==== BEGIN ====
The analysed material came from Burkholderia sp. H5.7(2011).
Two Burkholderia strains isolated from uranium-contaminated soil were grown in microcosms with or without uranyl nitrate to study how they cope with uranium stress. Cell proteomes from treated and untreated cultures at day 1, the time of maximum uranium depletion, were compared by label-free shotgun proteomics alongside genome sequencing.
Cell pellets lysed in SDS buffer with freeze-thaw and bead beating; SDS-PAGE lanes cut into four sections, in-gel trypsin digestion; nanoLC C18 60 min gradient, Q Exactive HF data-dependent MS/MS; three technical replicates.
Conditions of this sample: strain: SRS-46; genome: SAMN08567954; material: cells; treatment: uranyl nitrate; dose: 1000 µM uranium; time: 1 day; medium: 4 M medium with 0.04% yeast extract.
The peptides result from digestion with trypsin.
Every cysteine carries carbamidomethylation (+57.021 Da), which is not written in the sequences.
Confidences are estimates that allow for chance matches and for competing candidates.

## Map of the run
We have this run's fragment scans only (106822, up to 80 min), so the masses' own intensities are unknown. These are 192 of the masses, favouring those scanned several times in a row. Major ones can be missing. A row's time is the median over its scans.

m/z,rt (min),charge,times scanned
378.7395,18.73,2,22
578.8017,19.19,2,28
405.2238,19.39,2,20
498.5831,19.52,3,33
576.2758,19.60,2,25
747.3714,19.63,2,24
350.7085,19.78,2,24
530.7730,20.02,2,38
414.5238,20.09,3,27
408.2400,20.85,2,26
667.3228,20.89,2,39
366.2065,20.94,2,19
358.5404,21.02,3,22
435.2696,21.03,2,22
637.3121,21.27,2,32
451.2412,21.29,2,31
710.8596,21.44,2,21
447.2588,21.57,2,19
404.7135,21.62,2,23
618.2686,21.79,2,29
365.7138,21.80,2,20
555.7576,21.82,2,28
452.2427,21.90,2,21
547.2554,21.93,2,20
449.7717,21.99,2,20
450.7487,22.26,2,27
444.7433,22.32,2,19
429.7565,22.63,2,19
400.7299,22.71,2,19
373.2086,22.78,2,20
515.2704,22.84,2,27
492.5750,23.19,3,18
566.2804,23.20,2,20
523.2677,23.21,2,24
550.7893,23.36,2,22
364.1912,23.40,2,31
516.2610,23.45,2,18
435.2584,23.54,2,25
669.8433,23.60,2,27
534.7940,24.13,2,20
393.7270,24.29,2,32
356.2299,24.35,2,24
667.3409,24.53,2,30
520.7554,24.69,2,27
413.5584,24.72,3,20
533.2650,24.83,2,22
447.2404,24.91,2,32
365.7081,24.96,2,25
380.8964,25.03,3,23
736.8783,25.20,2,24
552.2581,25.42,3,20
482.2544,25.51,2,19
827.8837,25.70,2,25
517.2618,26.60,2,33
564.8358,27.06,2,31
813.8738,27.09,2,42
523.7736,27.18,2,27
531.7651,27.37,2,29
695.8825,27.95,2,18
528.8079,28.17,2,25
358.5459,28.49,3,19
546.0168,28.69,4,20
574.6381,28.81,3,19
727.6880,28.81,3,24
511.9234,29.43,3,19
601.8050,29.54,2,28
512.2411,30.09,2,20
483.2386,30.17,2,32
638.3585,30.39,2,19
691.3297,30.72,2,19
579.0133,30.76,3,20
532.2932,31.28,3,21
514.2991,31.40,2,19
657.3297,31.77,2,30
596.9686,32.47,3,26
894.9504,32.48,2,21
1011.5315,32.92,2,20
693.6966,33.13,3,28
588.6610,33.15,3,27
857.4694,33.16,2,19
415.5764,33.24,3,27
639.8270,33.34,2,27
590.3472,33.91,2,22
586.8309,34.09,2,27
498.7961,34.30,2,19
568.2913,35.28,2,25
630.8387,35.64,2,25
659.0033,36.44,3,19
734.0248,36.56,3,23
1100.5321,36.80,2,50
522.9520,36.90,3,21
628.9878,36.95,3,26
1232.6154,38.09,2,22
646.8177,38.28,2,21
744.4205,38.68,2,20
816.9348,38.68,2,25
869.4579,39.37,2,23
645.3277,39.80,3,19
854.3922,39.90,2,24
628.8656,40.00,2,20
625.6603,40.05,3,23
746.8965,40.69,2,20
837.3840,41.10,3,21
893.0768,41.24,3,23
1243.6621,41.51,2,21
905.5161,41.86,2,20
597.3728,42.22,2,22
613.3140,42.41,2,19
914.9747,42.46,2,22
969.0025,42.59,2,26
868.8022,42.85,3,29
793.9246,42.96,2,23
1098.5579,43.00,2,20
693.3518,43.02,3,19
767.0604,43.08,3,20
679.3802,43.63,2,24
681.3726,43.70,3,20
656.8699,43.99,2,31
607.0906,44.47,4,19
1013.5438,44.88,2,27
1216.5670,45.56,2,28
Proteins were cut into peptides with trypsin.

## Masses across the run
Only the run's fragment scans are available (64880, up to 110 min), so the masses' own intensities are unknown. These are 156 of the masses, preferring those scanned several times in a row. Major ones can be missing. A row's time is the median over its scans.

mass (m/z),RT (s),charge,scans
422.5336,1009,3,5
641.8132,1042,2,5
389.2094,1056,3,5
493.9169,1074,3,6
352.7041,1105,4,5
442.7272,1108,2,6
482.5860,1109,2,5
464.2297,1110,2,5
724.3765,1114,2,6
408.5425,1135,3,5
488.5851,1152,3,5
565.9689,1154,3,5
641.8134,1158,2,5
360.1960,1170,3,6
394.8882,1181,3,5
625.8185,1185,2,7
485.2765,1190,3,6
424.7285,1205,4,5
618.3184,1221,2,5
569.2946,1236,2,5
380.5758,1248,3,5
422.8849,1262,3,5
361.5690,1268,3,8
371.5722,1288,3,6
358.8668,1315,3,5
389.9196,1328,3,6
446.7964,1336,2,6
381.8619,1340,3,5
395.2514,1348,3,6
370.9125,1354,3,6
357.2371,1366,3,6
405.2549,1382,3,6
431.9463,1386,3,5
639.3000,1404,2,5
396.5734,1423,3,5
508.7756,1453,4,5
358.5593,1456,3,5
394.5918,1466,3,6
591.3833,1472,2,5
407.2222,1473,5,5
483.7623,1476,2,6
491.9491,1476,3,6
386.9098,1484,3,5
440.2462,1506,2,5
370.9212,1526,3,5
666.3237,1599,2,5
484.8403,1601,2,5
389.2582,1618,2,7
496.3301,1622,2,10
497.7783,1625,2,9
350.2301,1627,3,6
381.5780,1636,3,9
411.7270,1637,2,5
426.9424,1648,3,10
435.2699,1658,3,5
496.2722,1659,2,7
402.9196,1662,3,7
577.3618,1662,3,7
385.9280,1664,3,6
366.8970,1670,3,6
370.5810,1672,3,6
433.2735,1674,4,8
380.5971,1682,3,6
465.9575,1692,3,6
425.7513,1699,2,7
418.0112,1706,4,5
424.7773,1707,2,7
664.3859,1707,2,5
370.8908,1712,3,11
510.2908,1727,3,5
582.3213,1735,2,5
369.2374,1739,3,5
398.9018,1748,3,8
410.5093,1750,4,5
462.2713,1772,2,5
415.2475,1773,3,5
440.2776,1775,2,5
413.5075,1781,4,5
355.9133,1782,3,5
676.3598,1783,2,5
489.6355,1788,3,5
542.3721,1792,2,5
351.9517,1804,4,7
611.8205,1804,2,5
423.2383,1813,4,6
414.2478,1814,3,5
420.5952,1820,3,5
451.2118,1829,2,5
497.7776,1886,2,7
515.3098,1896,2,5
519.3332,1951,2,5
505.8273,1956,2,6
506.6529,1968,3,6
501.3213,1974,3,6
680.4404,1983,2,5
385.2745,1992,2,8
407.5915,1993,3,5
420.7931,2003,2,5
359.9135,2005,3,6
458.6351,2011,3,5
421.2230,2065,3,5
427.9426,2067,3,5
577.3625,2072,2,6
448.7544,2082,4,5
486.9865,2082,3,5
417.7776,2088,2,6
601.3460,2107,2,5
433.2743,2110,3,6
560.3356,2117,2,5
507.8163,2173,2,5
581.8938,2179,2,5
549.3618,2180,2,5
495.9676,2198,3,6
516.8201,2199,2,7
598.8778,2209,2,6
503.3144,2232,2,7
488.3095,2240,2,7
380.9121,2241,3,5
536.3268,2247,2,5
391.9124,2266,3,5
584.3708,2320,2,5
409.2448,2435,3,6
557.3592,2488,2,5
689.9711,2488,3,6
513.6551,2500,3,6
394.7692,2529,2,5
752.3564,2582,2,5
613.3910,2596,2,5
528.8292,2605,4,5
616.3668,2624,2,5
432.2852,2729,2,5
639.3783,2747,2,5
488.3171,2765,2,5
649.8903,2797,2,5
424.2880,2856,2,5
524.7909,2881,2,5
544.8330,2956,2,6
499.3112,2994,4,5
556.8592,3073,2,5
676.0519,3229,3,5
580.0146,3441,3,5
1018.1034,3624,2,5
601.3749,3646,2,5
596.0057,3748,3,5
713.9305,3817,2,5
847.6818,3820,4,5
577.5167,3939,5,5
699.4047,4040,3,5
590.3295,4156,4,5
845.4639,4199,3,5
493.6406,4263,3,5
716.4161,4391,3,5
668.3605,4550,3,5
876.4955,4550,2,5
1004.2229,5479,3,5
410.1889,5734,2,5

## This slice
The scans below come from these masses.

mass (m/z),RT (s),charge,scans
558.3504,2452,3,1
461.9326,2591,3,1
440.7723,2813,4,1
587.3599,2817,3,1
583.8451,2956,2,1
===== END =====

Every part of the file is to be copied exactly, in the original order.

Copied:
The analysed material came from Burkholderia sp. H5.7(2011).
Two Burkholderia strains isolated from uranium-contaminated soil were grown in microcosms with or without uranyl nitrate to study how they cope with uranium stress. Cell proteomes from treated and untreated cultures at day 1, the time of maximum uranium depletion, were compared by label-free shotgun proteomics alongside genome sequencing.
Cell pellets lysed in SDS buffer with freeze-thaw and bead beating; SDS-PAGE lanes cut into four sections, in-gel trypsin digestion; nanoLC C18 60 min gradient, Q Exactive HF data-dependent MS/MS; three technical replicates.
Conditions of this sample: strain: SRS-46; genome: SAMN08567954; material: cells; treatment: uranyl nitrate; dose: 1000 µM uranium; time: 1 day; medium: 4 M medium with 0.04% yeast extract.
The peptides result from digestion with trypsin.
Every cysteine carries carbamidomethylation (+57.021 Da), which is not written in the sequences.
Confidences are estimates that allow for chance matches and for competing candidates.

## Map of the run
We have this run's fragment scans only (106822, up to 80 min), so the masses' own intensities are unknown. These are 192 of the masses, favouring those scanned several times in a row. Major ones can be missing. A row's time is the median over its scans.

m/z,rt (min),charge,times scanned
378.7395,18.73,2,22
578.8017,19.19,2,28
405.2238,19.39,2,20
498.5831,19.52,3,33
576.2758,19.60,2,25
747.3714,19.63,2,24
350.7085,19.78,2,24
530.7730,20.02,2,38
414.5238,20.09,3,27
408.2400,20.85,2,26
667.3228,20.89,2,39
366.2065,20.94,2,19
358.5404,21.02,3,22
435.2696,21.03,2,22
637.3121,21.27,2,32
451.2412,21.29,2,31
710.8596,21.44,2,21
447.2588,21.57,2,19
404.7135,21.62,2,23
618.2686,21.79,2,29
365.7138,21.80,2,20
555.7576,21.82,2,28
452.2427,21.90,2,21
547.2554,21.93,2,20
449.7717,21.99,2,20
450.7487,22.26,2,27
444.7433,22.32,2,19
429.7565,22.63,2,19
400.7299,22.71,2,19
373.2086,22.78,2,20
515.2704,22.84,2,27
492.5750,23.19,3,18
566.2804,23.20,2,20
523.2677,23.21,2,24
550.7893,23.36,2,22
364.1912,23.40,2,31
516.2610,23.45,2,18
435.2584,23.54,2,25
669.8433,23.60,2,27
534.7940,24.13,2,20
393.7270,24.29,2,32
356.2299,24.35,2,24
667.3409,24.53,2,30
520.7554,24.69,2,27
413.5584,24.72,3,20
533.2650,24.83,2,22
447.2404,24.91,2,32
365.7081,24.96,2,25
380.8964,25.03,3,23
736.8783,25.20,2,24
552.2581,25.42,3,20
482.2544,25.51,2,19
827.8837,25.70,2,25
517.2618,26.60,2,33
564.8358,27.06,2,31
813.8738,27.09,2,42
523.7736,27.18,2,27
531.7651,27.37,2,29
695.8825,27.95,2,18
528.8079,28.17,2,25
358.5459,28.49,3,19
546.0168,28.69,4,20
574.6381,28.81,3,19
727.6880,28.81,3,24
511.9234,29.43,3,19
601.8050,29.54,2,28
512.2411,30.09,2,20
483.2386,30.17,2,32
638.3585,30.39,2,19
691.3297,30.72,2,19
579.0133,30.76,3,20
532.2932,31.28,3,21
514.2991,31.40,2,19
657.3297,31.77,2,30
596.9686,32.47,3,26
894.9504,32.48,2,21
1011.5315,32.92,2,20
693.6966,33.13,3,28
588.6610,33.15,3,27
857.4694,33.16,2,19
415.5764,33.24,3,27
639.8270,33.34,2,27
590.3472,33.91,2,22
586.8309,34.09,2,27
498.7961,34.30,2,19
568.2913,35.28,2,25
630.8387,35.64,2,25
659.0033,36.44,3,19
734.0248,36.56,3,23
1100.5321,36.80,2,50
522.9520,36.90,3,21
628.9878,36.95,3,26
1232.6154,38.09,2,22
646.8177,38.28,2,21
744.4205,38.68,2,20
816.9348,38.68,2,25
869.4579,39.37,2,23
645.3277,39.80,3,19
854.3922,39.90,2,24
628.8656,40.00,2,20
625.6603,40.05,3,23
746.8965,40.69,2,20
837.3840,41.10,3,21
893.0768,41.24,3,23
1243.6621,41.51,2,21
905.5161,41.86,2,20
597.3728,42.22,2,22
613.3140,42.41,2,19
914.9747,42.46,2,22
969.0025,42.59,2,26
868.8022,42.85,3,29
793.9246,42.96,2,23
1098.5579,43.00,2,20
693.3518,43.02,3,19
767.0604,43.08,3,20
679.3802,43.63,2,24
681.3726,43.70,3,20
656.8699,43.99,2,31
607.0906,44.47,4,19
1013.5438,44.88,2,27
1216.5670,45.56,2,28
Proteins were cut into peptides with trypsin.

## Masses across the run
Only the run's fragment scans are available (64880, up to 110 min), so the masses' own intensities are unknown. These are 156 of the masses, preferring those scanned several times in a row. Major ones can be missing. A row's time is the median over its scans.

mass (m/z),RT (s),charge,scans
422.5336,1009,3,5
641.8132,1042,2,5
389.2094,1056,3,5
493.9169,1074,3,6
352.7041,1105,4,5
442.7272,1108,2,6
482.5860,1109,2,5
464.2297,1110,2,5
724.3765,1114,2,6
408.5425,1135,3,5
488.5851,1152,3,5
565.9689,1154,3,5
641.8134,1158,2,5
360.1960,1170,3,6
394.8882,1181,3,5
625.8185,1185,2,7
485.2765,1190,3,6
424.7285,1205,4,5
618.3184,1221,2,5
569.2946,1236,2,5
380.5758,1248,3,5
422.8849,1262,3,5
361.5690,1268,3,8
371.5722,1288,3,6
358.8668,1315,3,5
389.9196,1328,3,6
446.7964,1336,2,6
381.8619,1340,3,5
395.2514,1348,3,6
370.9125,1354,3,6
357.2371,1366,3,6
405.2549,1382,3,6
431.9463,1386,3,5
639.3000,1404,2,5
396.5734,1423,3,5
508.7756,1453,4,5
358.5593,1456,3,5
394.5918,1466,3,6
591.3833,1472,2,5
407.2222,1473,5,5
483.7623,1476,2,6
491.9491,1476,3,6
386.9098,1484,3,5
440.2462,1506,2,5
370.9212,1526,3,5
666.3237,1599,2,5
484.8403,1601,2,5
389.2582,1618,2,7
496.3301,1622,2,10
497.7783,1625,2,9
350.2301,1627,3,6
381.5780,1636,3,9
411.7270,1637,2,5
426.9424,1648,3,10
435.2699,1658,3,5
496.2722,1659,2,7
402.9196,1662,3,7
577.3618,1662,3,7
385.9280,1664,3,6
366.8970,1670,3,6
370.5810,1672,3,6
433.2735,1674,4,8
380.5971,1682,3,6
465.9575,1692,3,6
425.7513,1699,2,7
418.0112,1706,4,5
424.7773,1707,2,7
664.3859,1707,2,5
370.8908,1712,3,11
510.2908,1727,3,5
582.3213,1735,2,5
369.2374,1739,3,5
398.9018,1748,3,8
410.5093,1750,4,5
462.2713,1772,2,5
415.2475,1773,3,5
440.2776,1775,2,5
413.5075,1781,4,5
355.9133,1782,3,5
676.3598,1783,2,5
489.6355,1788,3,5
542.3721,1792,2,5
351.9517,1804,4,7
611.8205,1804,2,5
423.2383,1813,4,6
414.2478,1814,3,5
420.5952,1820,3,5
451.2118,1829,2,5
497.7776,1886,2,7
515.3098,1896,2,5
519.3332,1951,2,5
505.8273,1956,2,6
506.6529,1968,3,6
501.3213,1974,3,6
680.4404,1983,2,5
385.2745,1992,2,8
407.5915,1993,3,5
420.7931,2003,2,5
359.9135,2005,3,6
458.6351,2011,3,5
421.2230,2065,3,5
427.9426,2067,3,5
577.3625,2072,2,6
448.7544,2082,4,5
486.9865,2082,3,5
417.7776,2088,2,6
601.3460,2107,2,5
433.2743,2110,3,6
560.3356,2117,2,5
507.8163,2173,2,5
581.8938,2179,2,5
549.3618,2180,2,5
495.9676,2198,3,6
516.8201,2199,2,7
598.8778,2209,2,6
503.3144,2232,2,7
488.3095,2240,2,7
380.9121,2241,3,5
536.3268,2247,2,5
391.9124,2266,3,5
584.3708,2320,2,5
409.2448,2435,3,6
557.3592,2488,2,5
689.9711,2488,3,6
513.6551,2500,3,6
394.7692,2529,2,5
752.3564,2582,2,5
613.3910,2596,2,5
528.8292,2605,4,5
616.3668,2624,2,5
432.2852,2729,2,5
639.3783,2747,2,5
488.3171,2765,2,5
649.8903,2797,2,5
424.2880,2856,2,5
524.7909,2881,2,5
544.8330,2956,2,6
499.3112,2994,4,5
556.8592,3073,2,5
676.0519,3229,3,5
580.0146,3441,3,5
1018.1034,3624,2,5
601.3749,3646,2,5
596.0057,3748,3,5
713.9305,3817,2,5
847.6818,3820,4,5
577.5167,3939,5,5
699.4047,4040,3,5
590.3295,4156,4,5
845.4639,4199,3,5
493.6406,4263,3,5
716.4161,4391,3,5
668.3605,4550,3,5
876.4955,4550,2,5
1004.2229,5479,3,5
410.1889,5734,2,5

## This slice
The scans below come from these masses.

mass (m/z),RT (s),charge,scans
558.3504,2452,3,1
461.9326,2591,3,1
440.7723,2813,4,1
587.3599,2817,3,1
583.8451,2956,2,1